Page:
Saturday, November 7, 2020

R.S. McCain on the Coming Cataclysm

 Here's my old blogging pal, Robert Stacy McCain, at the Other McCain, "Poised on the Brink of the Abyss."


What inspired this, mainly, was Tim Pool on YouTube. While I am not generally a fan of political video, much preferring the written word as a means of communication, Tim is an exception. His audience is larger than most daytime shows on CNN, and it’s easy to see why. The guy is extremely smart and has a knack for finding the important inflection points amid the daily headline noise. For months now, Tim has been talking to his audience about the potential of civil war, even while acknowledging that most people will think he’s crazy for bringing up the topic. Back during the late 1990s, I recall how some people saw America drifting toward a conflict like the one that devastated the former Yugoslavia. The 1992 Los Angeles riots, the Branch Davidian showdown at Waco, the Oklahoma City bombing — it was a scary time.

Back then, at various events, warnings about civil war were being issued by guys who knew what they were talking about — grizzled veterans of the various post-colonial struggles in Third World places like Algeria, Vietnam and what used to be called Rhodesia. The Cold War era had been an age of guerrilla warfare in lots of “hot spots” around the globe, and there was a certain authority behind the pronouncements of danger when they came from such sources as a scarred Afrikaner veteran who had fought Castro’s troops in Angola. We have had a bit too much peace lately, which is why talk of civil war now sounds like lunacy, but we can’t afford to take these things lightly. One of the strange things about such historical disasters is how, in retrospect, the allegedly intolerable state of affairs that preceded the outbreak of war was mild in comparison to what happened once the shooting started. Go back to the assassination of Archduke Franz Ferdinand in 1914 and ask yourself what was so wrong in Europe as to necessitate four years of carnage and everything that followed in the aftermath of World War I.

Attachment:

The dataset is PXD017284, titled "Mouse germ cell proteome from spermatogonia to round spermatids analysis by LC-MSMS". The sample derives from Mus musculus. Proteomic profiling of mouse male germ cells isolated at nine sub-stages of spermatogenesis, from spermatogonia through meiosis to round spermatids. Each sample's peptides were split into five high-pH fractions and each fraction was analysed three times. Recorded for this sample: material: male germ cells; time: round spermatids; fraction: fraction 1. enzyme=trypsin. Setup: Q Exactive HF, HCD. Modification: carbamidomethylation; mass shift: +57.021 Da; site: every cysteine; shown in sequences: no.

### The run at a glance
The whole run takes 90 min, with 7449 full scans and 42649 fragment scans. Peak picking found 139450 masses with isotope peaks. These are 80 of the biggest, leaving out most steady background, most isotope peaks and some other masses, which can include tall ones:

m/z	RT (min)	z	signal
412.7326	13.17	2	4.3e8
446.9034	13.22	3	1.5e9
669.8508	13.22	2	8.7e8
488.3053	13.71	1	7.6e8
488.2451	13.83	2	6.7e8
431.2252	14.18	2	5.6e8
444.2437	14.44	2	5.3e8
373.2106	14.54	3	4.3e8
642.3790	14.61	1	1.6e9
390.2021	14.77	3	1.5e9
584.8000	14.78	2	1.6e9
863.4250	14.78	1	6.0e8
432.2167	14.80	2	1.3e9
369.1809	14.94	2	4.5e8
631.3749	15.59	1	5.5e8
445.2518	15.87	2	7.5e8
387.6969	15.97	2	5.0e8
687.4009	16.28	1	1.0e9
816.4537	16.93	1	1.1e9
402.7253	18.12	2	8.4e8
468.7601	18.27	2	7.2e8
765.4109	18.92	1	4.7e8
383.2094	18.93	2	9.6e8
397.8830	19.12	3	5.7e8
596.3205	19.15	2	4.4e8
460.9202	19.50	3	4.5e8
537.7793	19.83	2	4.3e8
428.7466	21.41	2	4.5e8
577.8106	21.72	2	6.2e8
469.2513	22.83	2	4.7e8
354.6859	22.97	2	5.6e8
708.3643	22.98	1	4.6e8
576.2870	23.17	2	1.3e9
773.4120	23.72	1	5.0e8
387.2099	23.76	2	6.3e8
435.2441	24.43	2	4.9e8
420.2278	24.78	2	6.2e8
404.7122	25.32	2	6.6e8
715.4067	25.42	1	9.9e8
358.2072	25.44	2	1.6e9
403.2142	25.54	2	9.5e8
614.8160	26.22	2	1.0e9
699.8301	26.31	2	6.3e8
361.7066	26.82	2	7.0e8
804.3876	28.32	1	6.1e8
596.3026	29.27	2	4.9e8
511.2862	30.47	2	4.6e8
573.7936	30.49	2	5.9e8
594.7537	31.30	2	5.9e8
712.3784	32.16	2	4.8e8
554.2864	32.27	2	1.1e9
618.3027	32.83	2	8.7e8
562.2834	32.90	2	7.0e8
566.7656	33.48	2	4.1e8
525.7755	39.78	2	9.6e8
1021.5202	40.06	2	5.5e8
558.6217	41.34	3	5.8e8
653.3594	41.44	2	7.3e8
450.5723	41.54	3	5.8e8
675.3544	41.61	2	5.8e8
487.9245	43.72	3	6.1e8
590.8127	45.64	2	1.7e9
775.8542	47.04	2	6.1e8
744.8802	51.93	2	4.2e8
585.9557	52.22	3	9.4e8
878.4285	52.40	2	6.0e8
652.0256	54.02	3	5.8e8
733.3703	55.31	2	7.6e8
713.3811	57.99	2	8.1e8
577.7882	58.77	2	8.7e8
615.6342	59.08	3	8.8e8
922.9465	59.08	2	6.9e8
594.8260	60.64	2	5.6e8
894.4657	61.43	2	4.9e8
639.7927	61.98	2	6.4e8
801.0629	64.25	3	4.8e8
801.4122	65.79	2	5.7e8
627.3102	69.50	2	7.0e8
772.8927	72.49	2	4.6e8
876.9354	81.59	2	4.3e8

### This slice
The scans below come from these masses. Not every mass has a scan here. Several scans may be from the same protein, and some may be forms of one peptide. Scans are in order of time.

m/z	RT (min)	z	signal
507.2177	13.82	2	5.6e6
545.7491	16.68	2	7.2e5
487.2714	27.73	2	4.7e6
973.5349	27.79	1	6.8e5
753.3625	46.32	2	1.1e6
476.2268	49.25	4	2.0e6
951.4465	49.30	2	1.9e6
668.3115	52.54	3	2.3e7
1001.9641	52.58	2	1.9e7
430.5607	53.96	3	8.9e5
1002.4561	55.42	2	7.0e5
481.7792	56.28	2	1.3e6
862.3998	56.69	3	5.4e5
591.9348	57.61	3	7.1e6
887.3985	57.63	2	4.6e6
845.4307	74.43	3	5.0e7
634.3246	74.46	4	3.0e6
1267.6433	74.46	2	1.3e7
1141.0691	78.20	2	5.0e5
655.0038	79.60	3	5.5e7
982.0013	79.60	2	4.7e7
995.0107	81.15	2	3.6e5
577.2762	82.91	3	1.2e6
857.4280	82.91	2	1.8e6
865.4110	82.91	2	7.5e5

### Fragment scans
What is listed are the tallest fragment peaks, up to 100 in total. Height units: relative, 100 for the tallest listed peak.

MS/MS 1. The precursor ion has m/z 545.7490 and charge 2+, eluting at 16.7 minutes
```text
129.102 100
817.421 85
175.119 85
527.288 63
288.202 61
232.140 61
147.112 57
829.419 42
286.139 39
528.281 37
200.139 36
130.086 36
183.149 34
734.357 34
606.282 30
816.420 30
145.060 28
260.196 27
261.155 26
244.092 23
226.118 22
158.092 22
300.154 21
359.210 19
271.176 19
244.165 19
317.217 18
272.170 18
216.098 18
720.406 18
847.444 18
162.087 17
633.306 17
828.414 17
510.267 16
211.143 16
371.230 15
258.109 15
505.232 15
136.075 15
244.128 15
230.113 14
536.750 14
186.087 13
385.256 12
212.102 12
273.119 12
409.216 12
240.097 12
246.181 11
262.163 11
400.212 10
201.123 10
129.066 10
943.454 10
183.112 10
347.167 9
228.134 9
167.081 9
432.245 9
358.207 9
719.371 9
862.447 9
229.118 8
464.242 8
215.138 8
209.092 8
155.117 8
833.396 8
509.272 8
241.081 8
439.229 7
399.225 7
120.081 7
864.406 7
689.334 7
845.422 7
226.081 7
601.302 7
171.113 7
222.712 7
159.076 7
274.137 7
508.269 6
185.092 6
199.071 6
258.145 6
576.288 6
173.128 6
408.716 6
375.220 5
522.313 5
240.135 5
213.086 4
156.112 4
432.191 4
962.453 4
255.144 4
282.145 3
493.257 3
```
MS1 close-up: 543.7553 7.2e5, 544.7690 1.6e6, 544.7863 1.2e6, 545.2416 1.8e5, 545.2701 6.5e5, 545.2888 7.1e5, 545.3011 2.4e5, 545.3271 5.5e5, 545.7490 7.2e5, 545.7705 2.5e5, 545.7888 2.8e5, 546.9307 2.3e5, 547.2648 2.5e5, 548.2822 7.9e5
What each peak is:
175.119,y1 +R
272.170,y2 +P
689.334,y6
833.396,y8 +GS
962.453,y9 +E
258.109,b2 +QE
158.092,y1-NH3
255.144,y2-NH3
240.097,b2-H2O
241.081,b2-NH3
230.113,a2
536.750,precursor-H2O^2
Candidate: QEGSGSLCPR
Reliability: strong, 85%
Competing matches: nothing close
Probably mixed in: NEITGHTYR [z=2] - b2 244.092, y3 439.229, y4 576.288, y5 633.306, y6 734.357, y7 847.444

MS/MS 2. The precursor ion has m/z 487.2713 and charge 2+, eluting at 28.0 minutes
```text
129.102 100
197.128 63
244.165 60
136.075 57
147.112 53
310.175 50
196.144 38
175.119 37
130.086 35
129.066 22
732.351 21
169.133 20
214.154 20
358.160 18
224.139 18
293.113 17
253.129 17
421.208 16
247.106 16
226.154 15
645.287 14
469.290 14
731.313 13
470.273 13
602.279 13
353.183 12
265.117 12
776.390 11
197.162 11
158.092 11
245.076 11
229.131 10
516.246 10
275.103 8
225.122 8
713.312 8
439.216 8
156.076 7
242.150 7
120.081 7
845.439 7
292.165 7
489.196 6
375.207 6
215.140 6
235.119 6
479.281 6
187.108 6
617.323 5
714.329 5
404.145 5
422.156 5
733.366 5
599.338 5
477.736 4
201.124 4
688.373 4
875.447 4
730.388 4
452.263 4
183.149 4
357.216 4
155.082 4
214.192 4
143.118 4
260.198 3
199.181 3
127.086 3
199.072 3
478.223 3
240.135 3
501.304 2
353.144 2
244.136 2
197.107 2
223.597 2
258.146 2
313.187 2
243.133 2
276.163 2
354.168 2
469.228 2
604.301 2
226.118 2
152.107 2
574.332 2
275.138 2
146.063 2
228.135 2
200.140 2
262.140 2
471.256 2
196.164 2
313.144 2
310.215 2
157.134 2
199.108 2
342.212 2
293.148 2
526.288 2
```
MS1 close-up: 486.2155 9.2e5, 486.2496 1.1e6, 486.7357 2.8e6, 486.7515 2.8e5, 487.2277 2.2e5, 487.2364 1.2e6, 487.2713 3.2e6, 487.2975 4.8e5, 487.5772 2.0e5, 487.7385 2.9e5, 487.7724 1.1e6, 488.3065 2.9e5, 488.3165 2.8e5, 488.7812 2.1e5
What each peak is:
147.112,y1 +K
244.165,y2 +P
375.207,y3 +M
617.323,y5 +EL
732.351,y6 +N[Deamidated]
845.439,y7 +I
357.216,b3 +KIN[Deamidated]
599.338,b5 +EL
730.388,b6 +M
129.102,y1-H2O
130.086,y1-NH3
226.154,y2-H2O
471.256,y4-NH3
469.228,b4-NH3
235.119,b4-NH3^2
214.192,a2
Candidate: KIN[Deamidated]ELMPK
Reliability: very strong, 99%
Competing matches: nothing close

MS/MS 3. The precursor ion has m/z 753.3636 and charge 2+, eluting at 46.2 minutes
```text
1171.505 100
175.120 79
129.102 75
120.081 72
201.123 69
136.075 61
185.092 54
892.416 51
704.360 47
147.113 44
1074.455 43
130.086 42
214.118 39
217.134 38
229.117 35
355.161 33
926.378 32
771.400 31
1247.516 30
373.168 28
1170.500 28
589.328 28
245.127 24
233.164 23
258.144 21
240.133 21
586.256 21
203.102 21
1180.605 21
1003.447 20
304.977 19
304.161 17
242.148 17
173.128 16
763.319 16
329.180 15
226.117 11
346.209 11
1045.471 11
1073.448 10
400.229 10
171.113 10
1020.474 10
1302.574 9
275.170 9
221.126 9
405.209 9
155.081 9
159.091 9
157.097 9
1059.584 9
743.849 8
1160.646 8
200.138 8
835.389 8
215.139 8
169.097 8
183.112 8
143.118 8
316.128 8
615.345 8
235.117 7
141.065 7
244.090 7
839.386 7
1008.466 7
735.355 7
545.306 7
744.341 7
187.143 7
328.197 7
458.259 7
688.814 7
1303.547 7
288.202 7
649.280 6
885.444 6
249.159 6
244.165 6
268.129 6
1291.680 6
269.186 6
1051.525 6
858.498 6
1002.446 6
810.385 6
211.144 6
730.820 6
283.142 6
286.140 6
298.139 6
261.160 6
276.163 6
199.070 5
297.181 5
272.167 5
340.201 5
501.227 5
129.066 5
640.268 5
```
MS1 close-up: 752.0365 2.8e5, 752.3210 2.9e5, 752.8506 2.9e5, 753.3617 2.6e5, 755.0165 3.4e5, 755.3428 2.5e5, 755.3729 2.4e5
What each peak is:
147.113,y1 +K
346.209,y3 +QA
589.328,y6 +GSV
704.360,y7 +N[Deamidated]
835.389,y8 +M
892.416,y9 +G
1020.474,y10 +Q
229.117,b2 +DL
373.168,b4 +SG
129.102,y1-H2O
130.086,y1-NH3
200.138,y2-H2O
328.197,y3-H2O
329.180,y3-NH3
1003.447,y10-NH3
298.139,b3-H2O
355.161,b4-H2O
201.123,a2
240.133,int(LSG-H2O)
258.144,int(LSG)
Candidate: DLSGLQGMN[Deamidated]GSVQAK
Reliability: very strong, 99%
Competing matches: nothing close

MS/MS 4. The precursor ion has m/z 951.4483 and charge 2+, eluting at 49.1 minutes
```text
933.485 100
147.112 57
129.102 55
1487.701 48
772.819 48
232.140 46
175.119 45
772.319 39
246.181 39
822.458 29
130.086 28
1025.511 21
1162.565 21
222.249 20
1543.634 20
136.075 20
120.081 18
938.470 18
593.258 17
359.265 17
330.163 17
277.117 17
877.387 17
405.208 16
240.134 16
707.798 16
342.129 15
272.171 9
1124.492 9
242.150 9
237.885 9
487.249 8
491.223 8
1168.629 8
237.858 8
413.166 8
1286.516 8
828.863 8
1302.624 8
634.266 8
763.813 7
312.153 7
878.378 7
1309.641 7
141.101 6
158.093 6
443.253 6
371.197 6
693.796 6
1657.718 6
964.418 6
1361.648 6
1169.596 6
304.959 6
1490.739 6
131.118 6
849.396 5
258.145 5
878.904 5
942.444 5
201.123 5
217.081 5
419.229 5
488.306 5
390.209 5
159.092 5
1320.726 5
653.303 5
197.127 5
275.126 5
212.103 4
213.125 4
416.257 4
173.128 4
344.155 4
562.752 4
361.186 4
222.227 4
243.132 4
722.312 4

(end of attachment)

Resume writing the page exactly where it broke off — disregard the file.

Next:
Ever heard of the Pottawatomie massacre? Five people were murdered in that 1856 incident, part of the struggle over “Bleeding Kansas” that shocked Americans at the time. Over a period of about three months after that massacre, about 30 more people were killed in Kansas, and this outbreak of guerrilla warfare on the frontier was viewed at the time as a grievous tragedy. Yet in the war that followed, the death of a few dozen men was a minor detail of outpost skirmishes. Most Americans today know absolutely nothing about, for example, the Battle of South Mountain in September 1862, in which 750 men were killed and a little more than 3,000 wounded. Now think of some of the police shootings that have sparked Black Lives Matter protests, and compare those cases to the wholesale death that might result if civil war were to break out.

It’s simply unthinkable, yet there is a danger in not thinking about it.


More at the link.